For the 2020 tax year, the Canada Revenue Agency (CRA) has introduced additional reporting for the T4 slip, Statement of Remuneration Paid, for all employers. The new reporting will help CRA validate payments under the Canada Emergency Wage Subsidy, the Canada Emergency Response Benefit, and the Canada Emergency Student Benefit.
The Canada Emergency Response Benefit (CERB) has now ended. The CRA is continuing to accept and process retroactive applications for period 7 (August 30 to September 26, 2020). You can continue to apply retroactively for this period only through the CRA’s My Account or automated toll-free phone line.
- More information is available in “Answers to your questions on paying back the Canada Emergency Response Benefit (CERB)”, prepared by the Government of Canada.
The Government of Canada has announced changes to the Employment Insurance (EI) program and new recovery benefits that will better support Canadians (see section about New Benefits).
For those who have been unable to work due to COVID-19 and are applying to receive the CERB retroactively, the CERB will provide a taxable benefit of $2,000 every 4 weeks for up to 28 weeks. Individuals available for this benefit include those earning less than $1,000/month, those whose EI benefits ran out in January 2020, and seasonal workers who do not have work to return to.
- Helpful information is available in “New Canada Recovery Benefits – What to expect”, prepared by the Government of Canada.
How to apply: Applications can now be made using “My Account” or via an automated telephone line or via a toll-free number. CERB payments should be received within 10 days of application. The CERB will be paid every four weeks and be available from March 15 to October 3, 2020.
Fraud alert: Beware of text messages that claim to be depositing funds from the CERB. These text messages are not legitimate and recipients are urged not to reply to these messages or click on links. Find out how you can further protect yourself from scams.
If you were receiving CERB, you may be eligible for one of the new recovery benefits retroactive to September 27, 2020 and available until September 25, 2021.
- The Canada Recovery Benefit (CBR) will provide eligible workers with $500 per week (taxable, tax deducted at source) for up to 26 weeks for those who have stopped working and who are not eligible for EI, or had their employment/self-employment income reduced by at least 50% due to COVID-19.
- This benefit will be paid in two-week periods. The CRB is administered by the Canada Revenue Agency (CRA).
- If you are eligible for the CRB, you can receive $1,000 ($900 after taxes withheld) for a 2-week period. If your situation continues past 2 weeks, you will need to apply again. You may apply up to a total of 13 eligibility periods (26 weeks) between September 27, 2020 and September 25, 2021.
- The CRB application process is not yet open.
- The Canada Recovery Sickness Benefit (CRSB) will provide $500 per week (taxable, tax deducted at source) for up to a maximum of two weeks, for workers who are unable to work for at least 50% of the week because they contracted COVID-19, self-isolated for reasons related to COVID-19, or have underlying conditions, are undergoing treatments or have contracted other sicknesses that, in the opinion of a medical practitioner, nurse practitioner, person in authority, government or public health authority, would make them more susceptible to COVID-19.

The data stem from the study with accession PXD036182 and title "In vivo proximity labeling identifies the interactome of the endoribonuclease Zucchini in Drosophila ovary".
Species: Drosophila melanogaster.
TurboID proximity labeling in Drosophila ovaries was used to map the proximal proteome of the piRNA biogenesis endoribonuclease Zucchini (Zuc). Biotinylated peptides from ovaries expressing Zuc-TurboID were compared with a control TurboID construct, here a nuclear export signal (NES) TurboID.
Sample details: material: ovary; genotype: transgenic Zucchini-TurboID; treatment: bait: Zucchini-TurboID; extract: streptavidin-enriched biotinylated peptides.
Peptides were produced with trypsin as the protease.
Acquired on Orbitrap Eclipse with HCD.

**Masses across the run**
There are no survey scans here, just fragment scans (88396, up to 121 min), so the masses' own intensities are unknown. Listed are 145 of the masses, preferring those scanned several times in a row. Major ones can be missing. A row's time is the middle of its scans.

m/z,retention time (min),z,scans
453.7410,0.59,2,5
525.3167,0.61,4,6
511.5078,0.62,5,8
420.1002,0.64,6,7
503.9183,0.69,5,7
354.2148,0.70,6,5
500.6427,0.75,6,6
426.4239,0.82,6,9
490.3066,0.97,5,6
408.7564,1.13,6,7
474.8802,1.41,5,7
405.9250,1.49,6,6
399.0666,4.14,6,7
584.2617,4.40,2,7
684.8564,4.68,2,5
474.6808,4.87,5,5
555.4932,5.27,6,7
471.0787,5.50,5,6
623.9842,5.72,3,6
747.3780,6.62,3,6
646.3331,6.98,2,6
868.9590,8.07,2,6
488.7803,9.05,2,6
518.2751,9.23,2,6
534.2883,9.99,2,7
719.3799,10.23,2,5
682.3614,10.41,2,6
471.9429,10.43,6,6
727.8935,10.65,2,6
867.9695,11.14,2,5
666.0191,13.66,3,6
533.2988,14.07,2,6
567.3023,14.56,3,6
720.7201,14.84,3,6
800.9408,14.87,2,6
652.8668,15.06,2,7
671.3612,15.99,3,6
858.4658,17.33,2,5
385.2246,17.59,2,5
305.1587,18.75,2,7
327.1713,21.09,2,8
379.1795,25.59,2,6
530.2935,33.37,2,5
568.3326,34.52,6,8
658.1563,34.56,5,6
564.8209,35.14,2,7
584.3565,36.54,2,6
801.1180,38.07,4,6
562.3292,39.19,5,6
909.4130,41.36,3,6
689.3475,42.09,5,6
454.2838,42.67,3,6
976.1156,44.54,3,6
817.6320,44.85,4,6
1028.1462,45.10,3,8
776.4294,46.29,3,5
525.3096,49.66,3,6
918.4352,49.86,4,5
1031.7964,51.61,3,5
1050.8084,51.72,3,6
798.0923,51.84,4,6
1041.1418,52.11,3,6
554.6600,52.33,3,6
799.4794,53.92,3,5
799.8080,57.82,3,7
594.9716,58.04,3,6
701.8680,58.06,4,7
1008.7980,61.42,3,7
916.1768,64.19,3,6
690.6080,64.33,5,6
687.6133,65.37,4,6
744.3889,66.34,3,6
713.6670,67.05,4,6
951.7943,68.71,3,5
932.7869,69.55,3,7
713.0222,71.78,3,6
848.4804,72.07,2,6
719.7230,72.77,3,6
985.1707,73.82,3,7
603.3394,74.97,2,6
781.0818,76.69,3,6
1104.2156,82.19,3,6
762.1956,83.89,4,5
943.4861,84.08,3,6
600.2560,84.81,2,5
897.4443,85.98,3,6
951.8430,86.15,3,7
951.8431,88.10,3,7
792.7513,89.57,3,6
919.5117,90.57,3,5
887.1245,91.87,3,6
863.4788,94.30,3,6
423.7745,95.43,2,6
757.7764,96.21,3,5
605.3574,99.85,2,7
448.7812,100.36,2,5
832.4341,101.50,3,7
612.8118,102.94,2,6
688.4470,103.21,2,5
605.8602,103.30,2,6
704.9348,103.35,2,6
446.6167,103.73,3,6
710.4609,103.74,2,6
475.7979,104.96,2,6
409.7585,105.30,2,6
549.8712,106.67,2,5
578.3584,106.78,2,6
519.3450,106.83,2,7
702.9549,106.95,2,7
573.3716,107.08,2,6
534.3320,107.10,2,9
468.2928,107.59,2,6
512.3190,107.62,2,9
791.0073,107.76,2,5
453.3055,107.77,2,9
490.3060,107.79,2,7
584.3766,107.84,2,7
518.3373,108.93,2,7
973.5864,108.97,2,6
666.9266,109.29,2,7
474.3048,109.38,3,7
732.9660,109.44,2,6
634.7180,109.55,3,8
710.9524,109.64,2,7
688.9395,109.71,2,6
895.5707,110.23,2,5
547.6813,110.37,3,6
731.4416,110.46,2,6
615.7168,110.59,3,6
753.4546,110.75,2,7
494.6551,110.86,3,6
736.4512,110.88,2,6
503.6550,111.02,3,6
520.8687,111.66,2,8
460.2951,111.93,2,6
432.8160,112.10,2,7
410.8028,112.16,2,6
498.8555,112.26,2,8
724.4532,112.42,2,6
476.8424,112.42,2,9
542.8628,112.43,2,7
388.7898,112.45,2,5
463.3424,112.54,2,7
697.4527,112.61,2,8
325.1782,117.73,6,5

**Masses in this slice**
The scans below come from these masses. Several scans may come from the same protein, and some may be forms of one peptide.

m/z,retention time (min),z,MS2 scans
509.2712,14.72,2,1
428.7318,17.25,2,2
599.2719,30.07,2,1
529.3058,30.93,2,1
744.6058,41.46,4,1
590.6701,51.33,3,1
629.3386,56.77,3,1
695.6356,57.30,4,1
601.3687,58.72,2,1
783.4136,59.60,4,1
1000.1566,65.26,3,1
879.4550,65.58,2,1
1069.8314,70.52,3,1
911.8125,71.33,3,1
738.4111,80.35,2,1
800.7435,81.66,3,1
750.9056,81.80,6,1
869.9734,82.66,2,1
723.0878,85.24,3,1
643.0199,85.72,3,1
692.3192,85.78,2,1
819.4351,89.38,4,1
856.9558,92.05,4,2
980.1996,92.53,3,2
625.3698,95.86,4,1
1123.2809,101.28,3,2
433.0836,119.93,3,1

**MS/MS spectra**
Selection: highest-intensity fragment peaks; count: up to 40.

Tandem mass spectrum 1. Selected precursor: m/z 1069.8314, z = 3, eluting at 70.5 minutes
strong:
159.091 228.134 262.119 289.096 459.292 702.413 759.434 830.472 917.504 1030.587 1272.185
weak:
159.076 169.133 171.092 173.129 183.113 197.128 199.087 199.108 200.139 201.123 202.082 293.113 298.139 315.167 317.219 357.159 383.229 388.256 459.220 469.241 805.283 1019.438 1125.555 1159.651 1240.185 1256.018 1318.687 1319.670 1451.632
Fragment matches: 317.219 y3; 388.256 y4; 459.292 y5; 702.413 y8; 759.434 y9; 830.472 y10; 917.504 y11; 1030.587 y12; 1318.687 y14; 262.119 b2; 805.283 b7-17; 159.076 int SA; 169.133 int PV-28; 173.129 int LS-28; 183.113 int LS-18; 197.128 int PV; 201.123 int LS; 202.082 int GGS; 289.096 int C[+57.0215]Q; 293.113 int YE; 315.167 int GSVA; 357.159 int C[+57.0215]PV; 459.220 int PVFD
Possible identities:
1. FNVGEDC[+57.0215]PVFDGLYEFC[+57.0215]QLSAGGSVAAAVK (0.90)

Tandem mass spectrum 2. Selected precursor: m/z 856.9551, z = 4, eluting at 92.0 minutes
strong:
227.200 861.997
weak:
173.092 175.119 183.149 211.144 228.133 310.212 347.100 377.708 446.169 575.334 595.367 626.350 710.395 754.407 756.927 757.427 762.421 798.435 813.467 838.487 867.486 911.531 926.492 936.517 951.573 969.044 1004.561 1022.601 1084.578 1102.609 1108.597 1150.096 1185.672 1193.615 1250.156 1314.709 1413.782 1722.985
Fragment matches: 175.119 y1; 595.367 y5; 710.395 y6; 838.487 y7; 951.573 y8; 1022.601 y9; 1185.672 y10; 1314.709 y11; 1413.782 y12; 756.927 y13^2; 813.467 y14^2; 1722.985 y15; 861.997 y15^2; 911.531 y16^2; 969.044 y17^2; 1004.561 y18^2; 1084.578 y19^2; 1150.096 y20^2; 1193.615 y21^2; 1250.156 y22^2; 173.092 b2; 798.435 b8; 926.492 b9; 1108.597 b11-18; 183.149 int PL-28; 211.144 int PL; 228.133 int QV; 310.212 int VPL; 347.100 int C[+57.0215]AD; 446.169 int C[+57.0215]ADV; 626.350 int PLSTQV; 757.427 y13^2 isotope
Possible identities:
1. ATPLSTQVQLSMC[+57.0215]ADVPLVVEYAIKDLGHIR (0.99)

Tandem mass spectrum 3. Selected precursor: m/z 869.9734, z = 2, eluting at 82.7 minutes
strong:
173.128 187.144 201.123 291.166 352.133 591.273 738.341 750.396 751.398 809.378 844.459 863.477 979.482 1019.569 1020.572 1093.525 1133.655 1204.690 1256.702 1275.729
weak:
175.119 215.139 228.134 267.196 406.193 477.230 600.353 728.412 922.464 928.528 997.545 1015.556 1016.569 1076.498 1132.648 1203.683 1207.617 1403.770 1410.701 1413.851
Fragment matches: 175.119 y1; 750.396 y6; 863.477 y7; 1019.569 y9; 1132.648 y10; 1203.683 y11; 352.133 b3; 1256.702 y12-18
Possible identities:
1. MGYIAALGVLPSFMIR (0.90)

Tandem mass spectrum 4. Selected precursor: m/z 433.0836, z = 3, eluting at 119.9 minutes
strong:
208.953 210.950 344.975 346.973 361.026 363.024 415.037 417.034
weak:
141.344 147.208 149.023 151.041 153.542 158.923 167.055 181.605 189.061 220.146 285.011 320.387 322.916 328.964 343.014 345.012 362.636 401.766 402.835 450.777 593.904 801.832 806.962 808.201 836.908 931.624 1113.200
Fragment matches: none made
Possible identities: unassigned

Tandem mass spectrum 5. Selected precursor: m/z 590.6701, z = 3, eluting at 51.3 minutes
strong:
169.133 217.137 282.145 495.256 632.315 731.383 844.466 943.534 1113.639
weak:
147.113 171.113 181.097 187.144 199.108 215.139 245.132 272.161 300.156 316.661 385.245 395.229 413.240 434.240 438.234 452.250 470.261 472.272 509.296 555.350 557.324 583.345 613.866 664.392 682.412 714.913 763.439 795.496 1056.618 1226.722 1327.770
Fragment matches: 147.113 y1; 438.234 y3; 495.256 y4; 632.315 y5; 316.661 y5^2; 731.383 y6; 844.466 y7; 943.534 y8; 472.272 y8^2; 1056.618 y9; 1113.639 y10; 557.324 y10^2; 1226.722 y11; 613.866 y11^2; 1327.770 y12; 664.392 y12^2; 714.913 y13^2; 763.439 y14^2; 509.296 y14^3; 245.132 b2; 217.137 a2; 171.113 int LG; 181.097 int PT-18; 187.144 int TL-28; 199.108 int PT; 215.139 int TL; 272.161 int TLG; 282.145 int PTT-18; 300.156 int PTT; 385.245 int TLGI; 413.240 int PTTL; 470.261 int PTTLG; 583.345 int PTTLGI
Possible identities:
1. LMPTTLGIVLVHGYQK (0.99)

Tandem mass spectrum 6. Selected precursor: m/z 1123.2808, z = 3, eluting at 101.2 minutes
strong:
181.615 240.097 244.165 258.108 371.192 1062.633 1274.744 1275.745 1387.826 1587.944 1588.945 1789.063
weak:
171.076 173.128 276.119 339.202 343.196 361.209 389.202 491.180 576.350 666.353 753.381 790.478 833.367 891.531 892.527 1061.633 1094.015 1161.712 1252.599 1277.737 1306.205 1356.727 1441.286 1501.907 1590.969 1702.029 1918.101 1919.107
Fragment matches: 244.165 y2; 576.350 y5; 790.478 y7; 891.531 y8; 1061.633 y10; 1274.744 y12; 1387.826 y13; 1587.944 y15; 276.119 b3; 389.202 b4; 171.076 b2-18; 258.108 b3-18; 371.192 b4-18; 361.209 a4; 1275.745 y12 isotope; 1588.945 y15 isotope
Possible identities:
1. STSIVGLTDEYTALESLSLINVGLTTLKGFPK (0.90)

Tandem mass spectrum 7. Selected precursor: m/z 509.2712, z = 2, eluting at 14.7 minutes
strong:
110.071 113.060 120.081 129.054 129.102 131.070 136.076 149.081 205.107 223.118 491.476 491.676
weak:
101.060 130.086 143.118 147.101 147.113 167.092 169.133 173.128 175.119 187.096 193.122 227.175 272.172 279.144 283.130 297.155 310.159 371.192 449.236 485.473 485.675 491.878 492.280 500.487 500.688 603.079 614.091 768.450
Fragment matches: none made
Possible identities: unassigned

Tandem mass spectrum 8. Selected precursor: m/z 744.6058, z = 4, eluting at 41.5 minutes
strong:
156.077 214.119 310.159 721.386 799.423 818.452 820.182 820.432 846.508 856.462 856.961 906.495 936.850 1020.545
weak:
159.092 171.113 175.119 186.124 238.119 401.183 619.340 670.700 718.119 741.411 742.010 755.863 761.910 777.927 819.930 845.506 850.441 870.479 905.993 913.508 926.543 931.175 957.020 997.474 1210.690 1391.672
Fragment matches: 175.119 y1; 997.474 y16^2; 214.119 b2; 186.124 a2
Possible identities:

- This benefit will be paid in one-week periods. The CRSB is administered by the Canada Revenue Agency (CRA).
- If you're eligible for the CRSB, you can receive $500 ($450 after taxes withheld) for a 1-week period.If your situation continues past 1 week, you will need to apply again. You may apply up to a total of 2 weeks between September 27, 2020 and September 25, 2021.
- The CRSB application process has not yet opened.
- The Canada Recovery Caregiving Benefit (CRCB) will provide $500 per week (taxable, tax deducted at source) for up to 26 weeks per household for workers unable to work for at least 50% of the week because they must care for a child under the age of 12 or family member because schools, day-cares or care facilities are closed due to COVID-19, or because the child or family member is sick and/or required to quarantine or is at high risk of serious health implications because of COVID-19
- This benefit will be paid in one-week periods. The CRCB is administered by the Canada Revenue Agency (CRA).
- If you're eligible for the CRCB, your household can receive $500 ($450 after taxes withheld) for each 1-week period.If your situation continues past 1 week, you will need to apply again. You may apply up to a total of 26 weeks between September 27, 2020 and September 25, 2021.
- The CRCB application process has not yet opened.
Waivers for the Employment Insurance program related to COVID-19 include:
- The one-week waiting period for EI sickness benefits will be waived for new claimants due to Covid-19 and the requirement to provide a medical certificate will be waived.
- How to apply: Visit the Employment Insurance section of Employment and Social Development Canada.
Record of Employment
- When completing Record of Employment forms due to COVID-19 situations, new code categories should be used. For details visit the Employment Insurance-Record of Employment section of Employment and Social Development Canada.
- The SUB is an existing plan that allows employers to “top-up” employees’ EI Benefits without penalty to the employee (i.e. additional income does not reduce EI benefits). The plan is available when employees are unemployed due to a temporary stoppage of work, training, illness, injury, or quarantine. SUB plans must be registered with Service Canada before they go into effect.